• Low security: With enough ETH and a bit of luck, big validators could dominate the network. If you’re the largest holder, you get the highest staking rewards, so it’s a matter of time before one user controls 50% (if not +80%) of the network. Not everybody has 32 ETH to become a validator, and those who do might team up.
  • Unlimited supply: It’s unclear what an inflation bug would do to Bitcoin. On Ethereum, not only would it cost millions of dollars but could send ETH prices to zero. Along with every project built on it.

What Is Pulsechain and Why Is It Better?

If you get bored comparing Bitcoin vs Ethereum, PulseChain is here to save the day. Both BTC and ETH have their own mountains to climb and are far from perfect.

Bitcoin received the Taproot upgrade in 2021, so there’s not much coming in the next few years (let alone replacing PoW). Ethereum 2.0 started in 2020 and finishes this 2022 with “the Merge.” What’s next is the launch of an anticipated ETH hard fork, Pulsechain.

Pulsechain is a copy of the Ethereum network and all of its ERC-20 projects. 

Once live, it could increase the throughput of ETH by four times, reduce fees on both chains, and increase the Ethereum price. ETH users that join this efficient network will get copies of all their tokens on Pulsechain. Unlike ETH’s 0.51%, PLS has no inflation, so it’s safer to hold, stake, and yield-farm.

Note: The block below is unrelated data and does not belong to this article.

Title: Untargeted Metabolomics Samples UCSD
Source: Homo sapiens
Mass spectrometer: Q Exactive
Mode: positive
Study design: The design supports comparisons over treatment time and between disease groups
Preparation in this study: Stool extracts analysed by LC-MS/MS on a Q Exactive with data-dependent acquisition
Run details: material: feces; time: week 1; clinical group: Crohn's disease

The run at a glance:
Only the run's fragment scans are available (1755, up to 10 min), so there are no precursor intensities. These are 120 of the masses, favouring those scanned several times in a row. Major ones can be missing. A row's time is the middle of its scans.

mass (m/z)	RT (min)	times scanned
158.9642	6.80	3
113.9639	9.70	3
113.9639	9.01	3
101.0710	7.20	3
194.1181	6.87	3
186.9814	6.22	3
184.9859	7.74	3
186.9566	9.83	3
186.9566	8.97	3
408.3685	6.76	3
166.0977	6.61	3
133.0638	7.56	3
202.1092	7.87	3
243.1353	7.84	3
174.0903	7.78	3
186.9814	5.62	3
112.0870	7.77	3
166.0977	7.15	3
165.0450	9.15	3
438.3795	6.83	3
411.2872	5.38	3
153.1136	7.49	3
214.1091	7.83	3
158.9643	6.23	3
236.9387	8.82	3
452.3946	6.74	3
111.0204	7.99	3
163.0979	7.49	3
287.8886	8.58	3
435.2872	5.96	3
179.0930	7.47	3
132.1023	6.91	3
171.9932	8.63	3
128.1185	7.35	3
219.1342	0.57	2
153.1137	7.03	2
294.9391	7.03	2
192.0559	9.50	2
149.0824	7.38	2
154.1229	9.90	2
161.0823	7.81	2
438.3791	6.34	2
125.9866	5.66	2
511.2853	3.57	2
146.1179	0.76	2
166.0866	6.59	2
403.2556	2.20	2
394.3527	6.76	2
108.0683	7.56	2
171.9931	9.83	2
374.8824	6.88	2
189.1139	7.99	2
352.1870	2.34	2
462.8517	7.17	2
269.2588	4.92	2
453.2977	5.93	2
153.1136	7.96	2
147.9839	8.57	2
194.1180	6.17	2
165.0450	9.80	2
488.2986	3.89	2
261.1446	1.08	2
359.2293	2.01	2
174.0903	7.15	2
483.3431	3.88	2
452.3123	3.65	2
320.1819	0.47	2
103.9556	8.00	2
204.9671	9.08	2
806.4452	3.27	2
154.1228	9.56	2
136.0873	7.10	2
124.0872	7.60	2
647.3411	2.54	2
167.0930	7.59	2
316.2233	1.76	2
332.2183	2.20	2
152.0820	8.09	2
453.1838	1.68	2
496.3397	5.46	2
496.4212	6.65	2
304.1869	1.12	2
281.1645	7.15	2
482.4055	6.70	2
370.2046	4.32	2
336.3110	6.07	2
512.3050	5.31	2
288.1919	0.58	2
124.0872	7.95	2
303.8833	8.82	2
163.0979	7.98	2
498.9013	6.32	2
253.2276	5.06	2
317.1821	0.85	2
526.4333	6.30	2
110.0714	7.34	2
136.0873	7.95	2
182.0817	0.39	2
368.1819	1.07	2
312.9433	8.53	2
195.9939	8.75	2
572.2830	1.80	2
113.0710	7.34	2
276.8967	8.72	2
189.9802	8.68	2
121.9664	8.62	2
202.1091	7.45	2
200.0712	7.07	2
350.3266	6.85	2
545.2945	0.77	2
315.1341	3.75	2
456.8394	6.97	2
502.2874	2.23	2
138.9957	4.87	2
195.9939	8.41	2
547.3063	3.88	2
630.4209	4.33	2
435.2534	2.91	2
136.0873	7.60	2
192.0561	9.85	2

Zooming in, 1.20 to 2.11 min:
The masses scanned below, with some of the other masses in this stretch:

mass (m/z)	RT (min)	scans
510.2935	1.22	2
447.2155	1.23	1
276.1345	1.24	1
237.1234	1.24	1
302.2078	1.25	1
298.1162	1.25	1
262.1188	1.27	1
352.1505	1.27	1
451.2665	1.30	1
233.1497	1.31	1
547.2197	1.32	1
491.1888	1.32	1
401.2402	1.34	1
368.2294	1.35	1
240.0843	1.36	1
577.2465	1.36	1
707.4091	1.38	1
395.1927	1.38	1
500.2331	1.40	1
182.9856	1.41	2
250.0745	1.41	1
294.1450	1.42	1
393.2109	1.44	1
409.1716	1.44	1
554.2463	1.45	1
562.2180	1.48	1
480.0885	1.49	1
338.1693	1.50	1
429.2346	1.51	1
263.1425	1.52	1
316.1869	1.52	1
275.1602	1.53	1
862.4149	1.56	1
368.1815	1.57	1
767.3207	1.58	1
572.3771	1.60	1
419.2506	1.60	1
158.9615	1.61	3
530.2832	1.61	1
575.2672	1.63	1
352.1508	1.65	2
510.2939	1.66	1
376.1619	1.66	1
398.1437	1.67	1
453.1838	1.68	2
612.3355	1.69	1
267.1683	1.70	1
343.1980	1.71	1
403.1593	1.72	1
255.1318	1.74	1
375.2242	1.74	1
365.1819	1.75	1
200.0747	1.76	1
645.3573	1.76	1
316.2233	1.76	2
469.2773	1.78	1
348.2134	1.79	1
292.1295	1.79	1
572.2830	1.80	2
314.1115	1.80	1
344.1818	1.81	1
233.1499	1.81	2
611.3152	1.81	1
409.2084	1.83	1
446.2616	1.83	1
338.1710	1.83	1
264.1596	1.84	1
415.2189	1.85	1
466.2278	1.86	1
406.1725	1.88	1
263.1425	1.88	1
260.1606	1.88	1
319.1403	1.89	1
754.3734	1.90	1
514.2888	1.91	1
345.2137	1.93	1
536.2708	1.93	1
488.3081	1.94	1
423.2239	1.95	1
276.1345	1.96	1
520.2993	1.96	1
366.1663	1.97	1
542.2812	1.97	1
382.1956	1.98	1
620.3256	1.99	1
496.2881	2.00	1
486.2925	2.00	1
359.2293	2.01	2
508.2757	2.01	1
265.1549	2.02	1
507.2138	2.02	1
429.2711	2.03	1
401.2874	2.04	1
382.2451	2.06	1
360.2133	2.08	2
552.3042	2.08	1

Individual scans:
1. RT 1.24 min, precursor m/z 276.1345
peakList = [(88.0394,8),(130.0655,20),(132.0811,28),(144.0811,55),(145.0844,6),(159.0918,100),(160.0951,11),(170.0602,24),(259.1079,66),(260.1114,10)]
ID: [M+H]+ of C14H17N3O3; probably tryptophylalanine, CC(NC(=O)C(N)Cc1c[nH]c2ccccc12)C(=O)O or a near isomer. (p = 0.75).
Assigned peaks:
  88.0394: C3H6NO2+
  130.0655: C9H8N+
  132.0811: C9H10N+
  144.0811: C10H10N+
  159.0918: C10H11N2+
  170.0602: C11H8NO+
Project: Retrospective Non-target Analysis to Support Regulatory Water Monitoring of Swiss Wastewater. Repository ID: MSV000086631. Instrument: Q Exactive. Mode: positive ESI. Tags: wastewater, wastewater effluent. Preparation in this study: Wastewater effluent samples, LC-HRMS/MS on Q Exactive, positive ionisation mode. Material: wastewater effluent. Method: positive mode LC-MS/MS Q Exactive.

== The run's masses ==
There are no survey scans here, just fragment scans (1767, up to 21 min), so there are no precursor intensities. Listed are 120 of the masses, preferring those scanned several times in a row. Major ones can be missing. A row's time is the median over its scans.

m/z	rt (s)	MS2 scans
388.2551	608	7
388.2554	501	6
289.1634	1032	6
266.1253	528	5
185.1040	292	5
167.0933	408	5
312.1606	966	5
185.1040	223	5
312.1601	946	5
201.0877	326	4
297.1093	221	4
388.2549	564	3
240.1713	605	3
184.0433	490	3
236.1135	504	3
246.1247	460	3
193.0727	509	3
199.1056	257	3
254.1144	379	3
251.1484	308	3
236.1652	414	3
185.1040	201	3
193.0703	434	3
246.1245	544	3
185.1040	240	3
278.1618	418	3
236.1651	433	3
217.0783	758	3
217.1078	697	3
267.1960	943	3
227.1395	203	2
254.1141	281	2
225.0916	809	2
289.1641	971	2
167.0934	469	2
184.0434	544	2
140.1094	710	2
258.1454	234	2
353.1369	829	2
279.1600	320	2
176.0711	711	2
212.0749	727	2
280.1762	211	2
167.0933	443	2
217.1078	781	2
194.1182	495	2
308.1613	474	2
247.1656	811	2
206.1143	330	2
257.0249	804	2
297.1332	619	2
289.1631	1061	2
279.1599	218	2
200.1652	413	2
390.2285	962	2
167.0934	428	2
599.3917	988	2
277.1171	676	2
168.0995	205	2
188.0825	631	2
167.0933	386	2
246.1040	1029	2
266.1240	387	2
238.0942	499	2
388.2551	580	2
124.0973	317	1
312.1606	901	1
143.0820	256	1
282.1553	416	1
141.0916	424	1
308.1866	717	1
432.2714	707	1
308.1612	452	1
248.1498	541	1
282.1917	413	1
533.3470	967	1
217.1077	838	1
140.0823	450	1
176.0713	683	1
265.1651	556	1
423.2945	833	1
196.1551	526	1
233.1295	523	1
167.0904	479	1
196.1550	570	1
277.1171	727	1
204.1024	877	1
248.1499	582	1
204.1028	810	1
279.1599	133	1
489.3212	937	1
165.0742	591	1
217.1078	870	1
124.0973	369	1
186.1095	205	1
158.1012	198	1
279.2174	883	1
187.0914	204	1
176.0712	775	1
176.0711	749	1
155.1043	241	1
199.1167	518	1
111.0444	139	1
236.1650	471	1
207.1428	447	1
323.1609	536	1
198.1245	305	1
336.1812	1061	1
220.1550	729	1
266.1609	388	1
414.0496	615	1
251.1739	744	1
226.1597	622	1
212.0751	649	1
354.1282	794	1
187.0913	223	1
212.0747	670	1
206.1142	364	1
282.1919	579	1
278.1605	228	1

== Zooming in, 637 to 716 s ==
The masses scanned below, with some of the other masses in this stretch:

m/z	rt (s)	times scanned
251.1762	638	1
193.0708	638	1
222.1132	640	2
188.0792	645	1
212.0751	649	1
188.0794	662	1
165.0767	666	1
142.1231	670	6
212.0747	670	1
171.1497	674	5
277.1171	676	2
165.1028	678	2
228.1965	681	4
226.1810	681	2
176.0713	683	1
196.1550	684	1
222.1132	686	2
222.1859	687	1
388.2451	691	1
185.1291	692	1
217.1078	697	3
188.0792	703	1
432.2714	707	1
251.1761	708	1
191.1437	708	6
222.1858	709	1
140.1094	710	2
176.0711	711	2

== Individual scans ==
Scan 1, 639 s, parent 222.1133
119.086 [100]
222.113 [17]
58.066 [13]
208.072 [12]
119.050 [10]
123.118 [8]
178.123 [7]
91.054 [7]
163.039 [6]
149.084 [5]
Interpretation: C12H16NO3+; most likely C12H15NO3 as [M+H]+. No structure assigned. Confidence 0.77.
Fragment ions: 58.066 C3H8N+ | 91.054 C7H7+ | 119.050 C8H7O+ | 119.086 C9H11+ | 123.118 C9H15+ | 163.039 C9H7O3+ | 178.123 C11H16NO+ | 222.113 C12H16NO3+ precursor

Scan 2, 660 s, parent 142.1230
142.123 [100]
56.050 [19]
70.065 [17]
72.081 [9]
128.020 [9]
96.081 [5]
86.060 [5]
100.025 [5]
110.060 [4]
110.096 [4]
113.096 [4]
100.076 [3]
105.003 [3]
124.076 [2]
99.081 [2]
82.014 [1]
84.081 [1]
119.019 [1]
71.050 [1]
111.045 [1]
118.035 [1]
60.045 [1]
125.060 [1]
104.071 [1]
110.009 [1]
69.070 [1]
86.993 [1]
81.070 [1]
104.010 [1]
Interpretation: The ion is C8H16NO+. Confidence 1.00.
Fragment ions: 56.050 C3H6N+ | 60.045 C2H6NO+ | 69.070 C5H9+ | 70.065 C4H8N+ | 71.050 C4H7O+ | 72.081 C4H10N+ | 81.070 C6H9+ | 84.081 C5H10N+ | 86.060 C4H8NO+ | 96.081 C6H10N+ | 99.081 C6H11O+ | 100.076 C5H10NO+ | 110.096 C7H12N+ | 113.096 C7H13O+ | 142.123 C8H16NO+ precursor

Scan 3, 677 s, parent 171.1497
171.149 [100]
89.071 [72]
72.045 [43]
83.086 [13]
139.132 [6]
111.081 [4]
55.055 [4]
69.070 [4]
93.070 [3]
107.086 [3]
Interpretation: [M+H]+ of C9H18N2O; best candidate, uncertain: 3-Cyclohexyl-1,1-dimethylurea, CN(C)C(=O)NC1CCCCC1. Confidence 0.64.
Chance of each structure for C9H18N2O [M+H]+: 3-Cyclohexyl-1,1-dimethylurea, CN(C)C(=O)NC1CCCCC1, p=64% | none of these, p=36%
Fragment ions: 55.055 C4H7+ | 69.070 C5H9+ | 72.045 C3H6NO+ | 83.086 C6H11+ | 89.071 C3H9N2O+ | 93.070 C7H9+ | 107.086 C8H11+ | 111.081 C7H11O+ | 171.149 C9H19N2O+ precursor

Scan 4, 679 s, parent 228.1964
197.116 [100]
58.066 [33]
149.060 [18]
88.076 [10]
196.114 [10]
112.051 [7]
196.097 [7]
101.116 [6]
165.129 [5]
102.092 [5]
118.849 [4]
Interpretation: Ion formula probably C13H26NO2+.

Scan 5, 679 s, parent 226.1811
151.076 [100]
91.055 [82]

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Disclaimer:Please note that nothing on this website constitutes financial advice. Whilst every effort has been made to ensure that the information provided on this website is accurate, individuals must not rely on this information to make a financial or investment decision. Before making any decision, we strongly recommend you consult a qualified professional who should take into account your specific investment objectives, financial situation and individual needs.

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Max is a European based crypto specialist, marketer, and all-around writer. He brings an original and practical approach for timeless blockchain knowledge such as: in-depth guides on crypto 101, blockchain analysis, dApp reviews, and DeFi risk management. Max also wrote for news outlets, saas entrepreneurs, crypto exchanges, fintech B2B agencies, Metaverse game studios, trading coaches, and Web3 leaders like Enjin.